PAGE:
Musician, Composer, Scholar Ben Lapidus Honored for Latin Jazz Lifetime Achievement

Musician, Composer, Scholar Ben Lapidus Honored for Latin Jazz Lifetime Achievement

Musician, Composer, Scholar Ben Lapidus Honored for Latin Jazz Lifetime Achievement

Ben Lapidus, chair of the Department of Art and Music and an associate professor of music at John Jay College, has been awarded the Latin Jazz USA Lifetime Achievement Award, joining the ranks of the great musicians “who have made outstanding contributions to Afro-Cuban jazz and Latin jazz.” Lapidus received the award on Friday, Nov. 18, at City College’s Aaron Davis Hall, where he played a concert alongside Latin Jazz legends Candido Camero and Bobby Sanabria, two of his musical heroes.

“There are a lot of other musicians who are very deserving of this award, so I am flattered and grateful,” Lapidus said. “I’m not the kind of person that takes a lot of time to look back on the stuff I’ve done, and I almost never listen to my own music. I tend to keep moving forward. So it’s cool for someone to say ‘Hey we enjoy what you do, let’s celebrate it.’”

Lapidus has been playing music since the age of six, and was 14 when he had his first paid gig. Born in Hershey, PA, he moved to the Upper West Side as a teenager, and was profoundly influenced by the local music culture. “There were a lot of great musicians in my neighborhood who were very influential,” he said, “a lot of Cuban, Puerto Rican and Dominican musicians who played in great bands and were very generous in giving me their time.” Lapidus also comes from a family with a long tradition of playing music, and said the seeds of his interest in Latin American and Caribbean music came from his father, a jazz pianist who, as a young man, drove from Brooklyn to Mexico, and then traveled to Cuba meeting relatives along the way.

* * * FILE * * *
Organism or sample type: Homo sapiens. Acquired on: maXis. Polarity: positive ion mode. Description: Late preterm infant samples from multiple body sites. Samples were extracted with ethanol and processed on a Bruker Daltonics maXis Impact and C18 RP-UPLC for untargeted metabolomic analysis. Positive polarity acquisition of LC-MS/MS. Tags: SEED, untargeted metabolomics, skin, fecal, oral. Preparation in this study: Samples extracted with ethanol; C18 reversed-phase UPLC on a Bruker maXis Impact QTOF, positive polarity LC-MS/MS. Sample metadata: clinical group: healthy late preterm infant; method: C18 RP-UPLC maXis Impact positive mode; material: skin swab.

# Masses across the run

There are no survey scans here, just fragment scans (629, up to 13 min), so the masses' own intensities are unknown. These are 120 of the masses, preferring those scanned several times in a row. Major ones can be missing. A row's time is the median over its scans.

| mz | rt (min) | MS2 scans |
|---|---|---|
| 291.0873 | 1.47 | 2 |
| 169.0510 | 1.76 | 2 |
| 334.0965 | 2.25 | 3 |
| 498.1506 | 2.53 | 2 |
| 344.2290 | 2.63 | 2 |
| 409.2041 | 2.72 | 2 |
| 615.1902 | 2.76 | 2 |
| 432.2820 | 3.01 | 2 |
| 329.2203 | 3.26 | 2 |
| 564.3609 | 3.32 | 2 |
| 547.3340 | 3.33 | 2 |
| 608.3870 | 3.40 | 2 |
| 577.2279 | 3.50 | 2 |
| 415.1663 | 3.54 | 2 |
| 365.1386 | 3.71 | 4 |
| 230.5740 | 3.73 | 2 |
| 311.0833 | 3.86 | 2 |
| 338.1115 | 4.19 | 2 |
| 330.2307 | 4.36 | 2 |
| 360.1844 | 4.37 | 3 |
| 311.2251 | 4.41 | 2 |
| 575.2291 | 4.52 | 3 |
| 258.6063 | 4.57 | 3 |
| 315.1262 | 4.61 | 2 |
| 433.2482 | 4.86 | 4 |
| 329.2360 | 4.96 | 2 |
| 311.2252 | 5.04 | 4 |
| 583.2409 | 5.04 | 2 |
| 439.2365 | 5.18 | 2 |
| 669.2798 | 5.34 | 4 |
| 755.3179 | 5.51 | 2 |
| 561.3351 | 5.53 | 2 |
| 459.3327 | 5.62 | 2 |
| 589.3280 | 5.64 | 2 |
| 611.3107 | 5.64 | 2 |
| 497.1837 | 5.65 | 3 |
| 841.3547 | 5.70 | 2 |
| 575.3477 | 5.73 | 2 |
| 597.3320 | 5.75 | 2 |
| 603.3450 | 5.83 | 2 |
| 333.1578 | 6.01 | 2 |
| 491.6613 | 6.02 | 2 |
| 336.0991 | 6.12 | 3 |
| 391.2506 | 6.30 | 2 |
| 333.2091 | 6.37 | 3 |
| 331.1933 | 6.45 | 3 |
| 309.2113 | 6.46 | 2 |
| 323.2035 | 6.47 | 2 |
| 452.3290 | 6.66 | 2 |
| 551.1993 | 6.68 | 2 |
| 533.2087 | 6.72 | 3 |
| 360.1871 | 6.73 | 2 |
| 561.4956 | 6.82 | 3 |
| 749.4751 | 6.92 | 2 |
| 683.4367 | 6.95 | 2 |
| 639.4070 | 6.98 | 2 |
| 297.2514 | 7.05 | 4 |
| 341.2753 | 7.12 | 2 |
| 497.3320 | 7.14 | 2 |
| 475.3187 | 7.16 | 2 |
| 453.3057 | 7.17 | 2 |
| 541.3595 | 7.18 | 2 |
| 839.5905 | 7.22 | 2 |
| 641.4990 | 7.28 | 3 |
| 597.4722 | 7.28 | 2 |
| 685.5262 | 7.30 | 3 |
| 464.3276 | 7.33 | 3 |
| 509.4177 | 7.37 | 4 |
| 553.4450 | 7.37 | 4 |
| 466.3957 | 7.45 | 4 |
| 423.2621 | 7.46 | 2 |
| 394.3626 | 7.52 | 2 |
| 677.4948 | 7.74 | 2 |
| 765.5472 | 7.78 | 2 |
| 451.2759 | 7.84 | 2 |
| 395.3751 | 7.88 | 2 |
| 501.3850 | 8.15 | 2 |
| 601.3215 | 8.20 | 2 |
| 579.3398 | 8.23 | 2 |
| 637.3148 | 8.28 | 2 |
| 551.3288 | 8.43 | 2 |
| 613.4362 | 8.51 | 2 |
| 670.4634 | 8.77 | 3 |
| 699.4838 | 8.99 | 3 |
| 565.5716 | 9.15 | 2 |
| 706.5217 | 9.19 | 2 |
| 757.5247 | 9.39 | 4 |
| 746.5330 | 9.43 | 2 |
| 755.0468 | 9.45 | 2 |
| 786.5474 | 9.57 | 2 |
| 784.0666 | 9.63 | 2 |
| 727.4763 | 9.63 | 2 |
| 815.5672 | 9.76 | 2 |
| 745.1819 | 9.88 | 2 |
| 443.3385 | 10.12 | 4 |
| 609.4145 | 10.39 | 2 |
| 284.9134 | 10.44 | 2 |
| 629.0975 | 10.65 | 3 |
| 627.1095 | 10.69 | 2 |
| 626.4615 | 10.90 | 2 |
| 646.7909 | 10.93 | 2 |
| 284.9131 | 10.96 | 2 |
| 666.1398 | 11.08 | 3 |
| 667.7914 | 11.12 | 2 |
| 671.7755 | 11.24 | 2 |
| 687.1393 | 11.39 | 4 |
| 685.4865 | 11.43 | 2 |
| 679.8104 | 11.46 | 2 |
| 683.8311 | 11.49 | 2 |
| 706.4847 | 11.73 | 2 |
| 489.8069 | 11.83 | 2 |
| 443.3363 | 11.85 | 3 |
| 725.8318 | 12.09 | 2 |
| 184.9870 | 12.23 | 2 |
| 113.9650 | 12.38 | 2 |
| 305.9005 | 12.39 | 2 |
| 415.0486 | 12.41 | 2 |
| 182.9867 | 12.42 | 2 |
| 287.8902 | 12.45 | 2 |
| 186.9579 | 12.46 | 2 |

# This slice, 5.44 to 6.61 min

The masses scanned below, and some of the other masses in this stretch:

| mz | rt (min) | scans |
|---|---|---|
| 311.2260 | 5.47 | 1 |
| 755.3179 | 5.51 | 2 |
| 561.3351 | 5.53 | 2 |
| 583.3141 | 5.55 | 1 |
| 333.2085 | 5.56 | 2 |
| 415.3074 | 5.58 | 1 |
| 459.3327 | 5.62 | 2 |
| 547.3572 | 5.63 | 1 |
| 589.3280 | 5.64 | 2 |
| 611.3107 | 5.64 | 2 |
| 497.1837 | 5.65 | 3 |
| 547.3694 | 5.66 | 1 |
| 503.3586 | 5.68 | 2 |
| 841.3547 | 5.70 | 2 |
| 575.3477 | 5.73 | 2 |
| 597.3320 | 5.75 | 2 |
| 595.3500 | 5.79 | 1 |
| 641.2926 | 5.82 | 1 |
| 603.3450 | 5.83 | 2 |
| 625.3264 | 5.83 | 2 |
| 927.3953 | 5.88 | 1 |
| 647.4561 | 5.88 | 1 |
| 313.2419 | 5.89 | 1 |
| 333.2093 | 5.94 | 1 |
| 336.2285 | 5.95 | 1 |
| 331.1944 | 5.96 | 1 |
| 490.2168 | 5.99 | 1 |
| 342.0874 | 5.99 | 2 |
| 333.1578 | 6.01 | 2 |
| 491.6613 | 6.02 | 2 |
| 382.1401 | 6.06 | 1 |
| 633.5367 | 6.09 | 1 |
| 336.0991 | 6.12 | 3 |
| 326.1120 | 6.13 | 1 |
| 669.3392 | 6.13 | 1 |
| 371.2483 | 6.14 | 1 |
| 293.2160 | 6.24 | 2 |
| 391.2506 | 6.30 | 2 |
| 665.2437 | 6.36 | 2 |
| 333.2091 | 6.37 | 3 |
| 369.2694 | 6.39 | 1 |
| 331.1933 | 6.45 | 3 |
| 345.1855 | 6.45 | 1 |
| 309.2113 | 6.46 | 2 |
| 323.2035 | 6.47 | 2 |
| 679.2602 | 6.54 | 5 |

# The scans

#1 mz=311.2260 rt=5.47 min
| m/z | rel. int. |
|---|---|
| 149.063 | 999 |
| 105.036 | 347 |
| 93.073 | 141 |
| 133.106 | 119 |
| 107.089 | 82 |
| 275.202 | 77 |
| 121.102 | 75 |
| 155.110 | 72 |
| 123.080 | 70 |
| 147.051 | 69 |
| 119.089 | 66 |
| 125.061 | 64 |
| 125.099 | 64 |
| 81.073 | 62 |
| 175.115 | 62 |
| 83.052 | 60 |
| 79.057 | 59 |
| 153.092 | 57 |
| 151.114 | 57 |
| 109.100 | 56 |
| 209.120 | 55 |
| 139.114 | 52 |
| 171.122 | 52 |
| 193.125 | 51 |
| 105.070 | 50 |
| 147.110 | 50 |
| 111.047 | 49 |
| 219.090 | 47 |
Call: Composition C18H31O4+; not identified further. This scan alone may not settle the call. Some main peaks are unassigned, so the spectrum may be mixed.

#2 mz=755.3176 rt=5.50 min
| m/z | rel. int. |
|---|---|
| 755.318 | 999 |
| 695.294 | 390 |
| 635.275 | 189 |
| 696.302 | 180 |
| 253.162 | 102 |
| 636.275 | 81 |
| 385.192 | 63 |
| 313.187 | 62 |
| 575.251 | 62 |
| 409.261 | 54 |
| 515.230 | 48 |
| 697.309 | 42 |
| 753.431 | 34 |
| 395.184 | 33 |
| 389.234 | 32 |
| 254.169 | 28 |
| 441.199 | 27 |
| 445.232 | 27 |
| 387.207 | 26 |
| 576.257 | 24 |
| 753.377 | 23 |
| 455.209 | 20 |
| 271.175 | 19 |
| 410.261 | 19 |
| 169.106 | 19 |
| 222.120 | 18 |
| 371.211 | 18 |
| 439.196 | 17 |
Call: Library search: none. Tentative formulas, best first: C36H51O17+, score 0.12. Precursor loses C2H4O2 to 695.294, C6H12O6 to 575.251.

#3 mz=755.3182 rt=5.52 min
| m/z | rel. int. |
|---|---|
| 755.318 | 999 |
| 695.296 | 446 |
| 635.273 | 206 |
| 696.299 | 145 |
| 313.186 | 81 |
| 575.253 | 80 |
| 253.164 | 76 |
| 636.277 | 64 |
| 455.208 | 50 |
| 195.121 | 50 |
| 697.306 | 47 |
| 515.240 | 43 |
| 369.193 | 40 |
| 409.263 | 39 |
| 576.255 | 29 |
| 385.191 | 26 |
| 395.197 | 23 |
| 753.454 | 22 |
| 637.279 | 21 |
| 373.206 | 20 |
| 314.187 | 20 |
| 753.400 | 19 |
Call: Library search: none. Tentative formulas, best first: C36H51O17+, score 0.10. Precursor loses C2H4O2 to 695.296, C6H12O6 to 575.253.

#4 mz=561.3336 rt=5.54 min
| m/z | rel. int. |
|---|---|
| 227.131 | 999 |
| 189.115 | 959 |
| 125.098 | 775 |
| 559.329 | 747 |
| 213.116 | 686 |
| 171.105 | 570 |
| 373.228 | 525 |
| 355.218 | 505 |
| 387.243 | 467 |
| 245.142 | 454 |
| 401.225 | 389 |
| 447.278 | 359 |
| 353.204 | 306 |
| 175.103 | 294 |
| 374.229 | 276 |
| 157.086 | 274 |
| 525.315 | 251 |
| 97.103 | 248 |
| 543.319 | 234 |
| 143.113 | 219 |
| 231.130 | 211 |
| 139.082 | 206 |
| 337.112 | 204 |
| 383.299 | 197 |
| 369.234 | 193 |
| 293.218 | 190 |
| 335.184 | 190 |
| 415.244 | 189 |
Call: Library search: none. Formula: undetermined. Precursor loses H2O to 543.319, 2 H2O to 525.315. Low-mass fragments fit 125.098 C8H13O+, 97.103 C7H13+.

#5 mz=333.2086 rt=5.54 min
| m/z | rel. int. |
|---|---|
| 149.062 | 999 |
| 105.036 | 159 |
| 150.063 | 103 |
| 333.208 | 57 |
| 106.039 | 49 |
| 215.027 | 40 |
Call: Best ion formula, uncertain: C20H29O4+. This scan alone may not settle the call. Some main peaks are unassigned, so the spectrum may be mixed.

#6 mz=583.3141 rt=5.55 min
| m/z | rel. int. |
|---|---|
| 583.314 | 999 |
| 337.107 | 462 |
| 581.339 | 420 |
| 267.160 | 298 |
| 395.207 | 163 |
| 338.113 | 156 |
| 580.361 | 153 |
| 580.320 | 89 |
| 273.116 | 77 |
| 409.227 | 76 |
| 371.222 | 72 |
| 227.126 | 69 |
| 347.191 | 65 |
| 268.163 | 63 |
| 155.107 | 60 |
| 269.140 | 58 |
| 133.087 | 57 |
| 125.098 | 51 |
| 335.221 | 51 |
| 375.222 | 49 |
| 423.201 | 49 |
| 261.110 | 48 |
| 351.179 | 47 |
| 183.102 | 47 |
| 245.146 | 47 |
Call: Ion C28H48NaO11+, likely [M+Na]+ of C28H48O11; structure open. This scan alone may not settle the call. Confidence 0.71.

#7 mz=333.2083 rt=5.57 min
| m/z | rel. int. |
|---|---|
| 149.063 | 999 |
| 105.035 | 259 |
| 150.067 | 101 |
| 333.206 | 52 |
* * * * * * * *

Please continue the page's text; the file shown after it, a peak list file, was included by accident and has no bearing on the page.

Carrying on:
Lapidus says the music that he performs, teaches, and writes about is distinctly New York in character, and as an academic he focuses much of his research on these interactions. “There’s a movement that’s been happening in New York for a long time where people from throughout the Caribbean and Latin America come and interact with the jazz musicians here, and that combination has led to a lot of developments not just in Latin jazz but in the pop music of the Caribbean. Different genres in different countries are greatly influenced by what happens here, so historically New York has been really important.”

“I’ve always worn two hats,” he said. “I really can’t just play or just teach. I think the two really inform and complement one another.” This view is reflected in Lapidus’s teaching style. He says he always gives an assignment in which students have to go out and see live music somewhere in the city, then write a paper about it. Although some of them might be initially less than excited about the assignment, they always come back to the classroom grateful for the experience.

To date Lapidus has given hundreds of performances in places like New York, Miami, Spain, Italy, and Cuba. He has played his signature instrument, the Cuban tres, on more than 50 recording sessions, including Buena Vista Social Club’s famous 1998 album, “Cuban Dreams: The New York Sessions.”  He’s also recorded eight studio records under his own name, and is currently working on a 20th anniversary album for his band, Sonido Isleño.

“Everyone has an interesting story and how they’re linked together through music and history is really fascinating to me. The curiosity keeps me going,” he said.

Lapidus’ latest scholarly projects include a biography of Juanito Marquez, an 86-year-old Cuban musician who has been active in that country's music scene since the 1950’s, and another about Latin music in New York City, for which he received a grant from the National Endowment for the Humanities.

Click here for information on Lapidus’s award presentation and City College performance.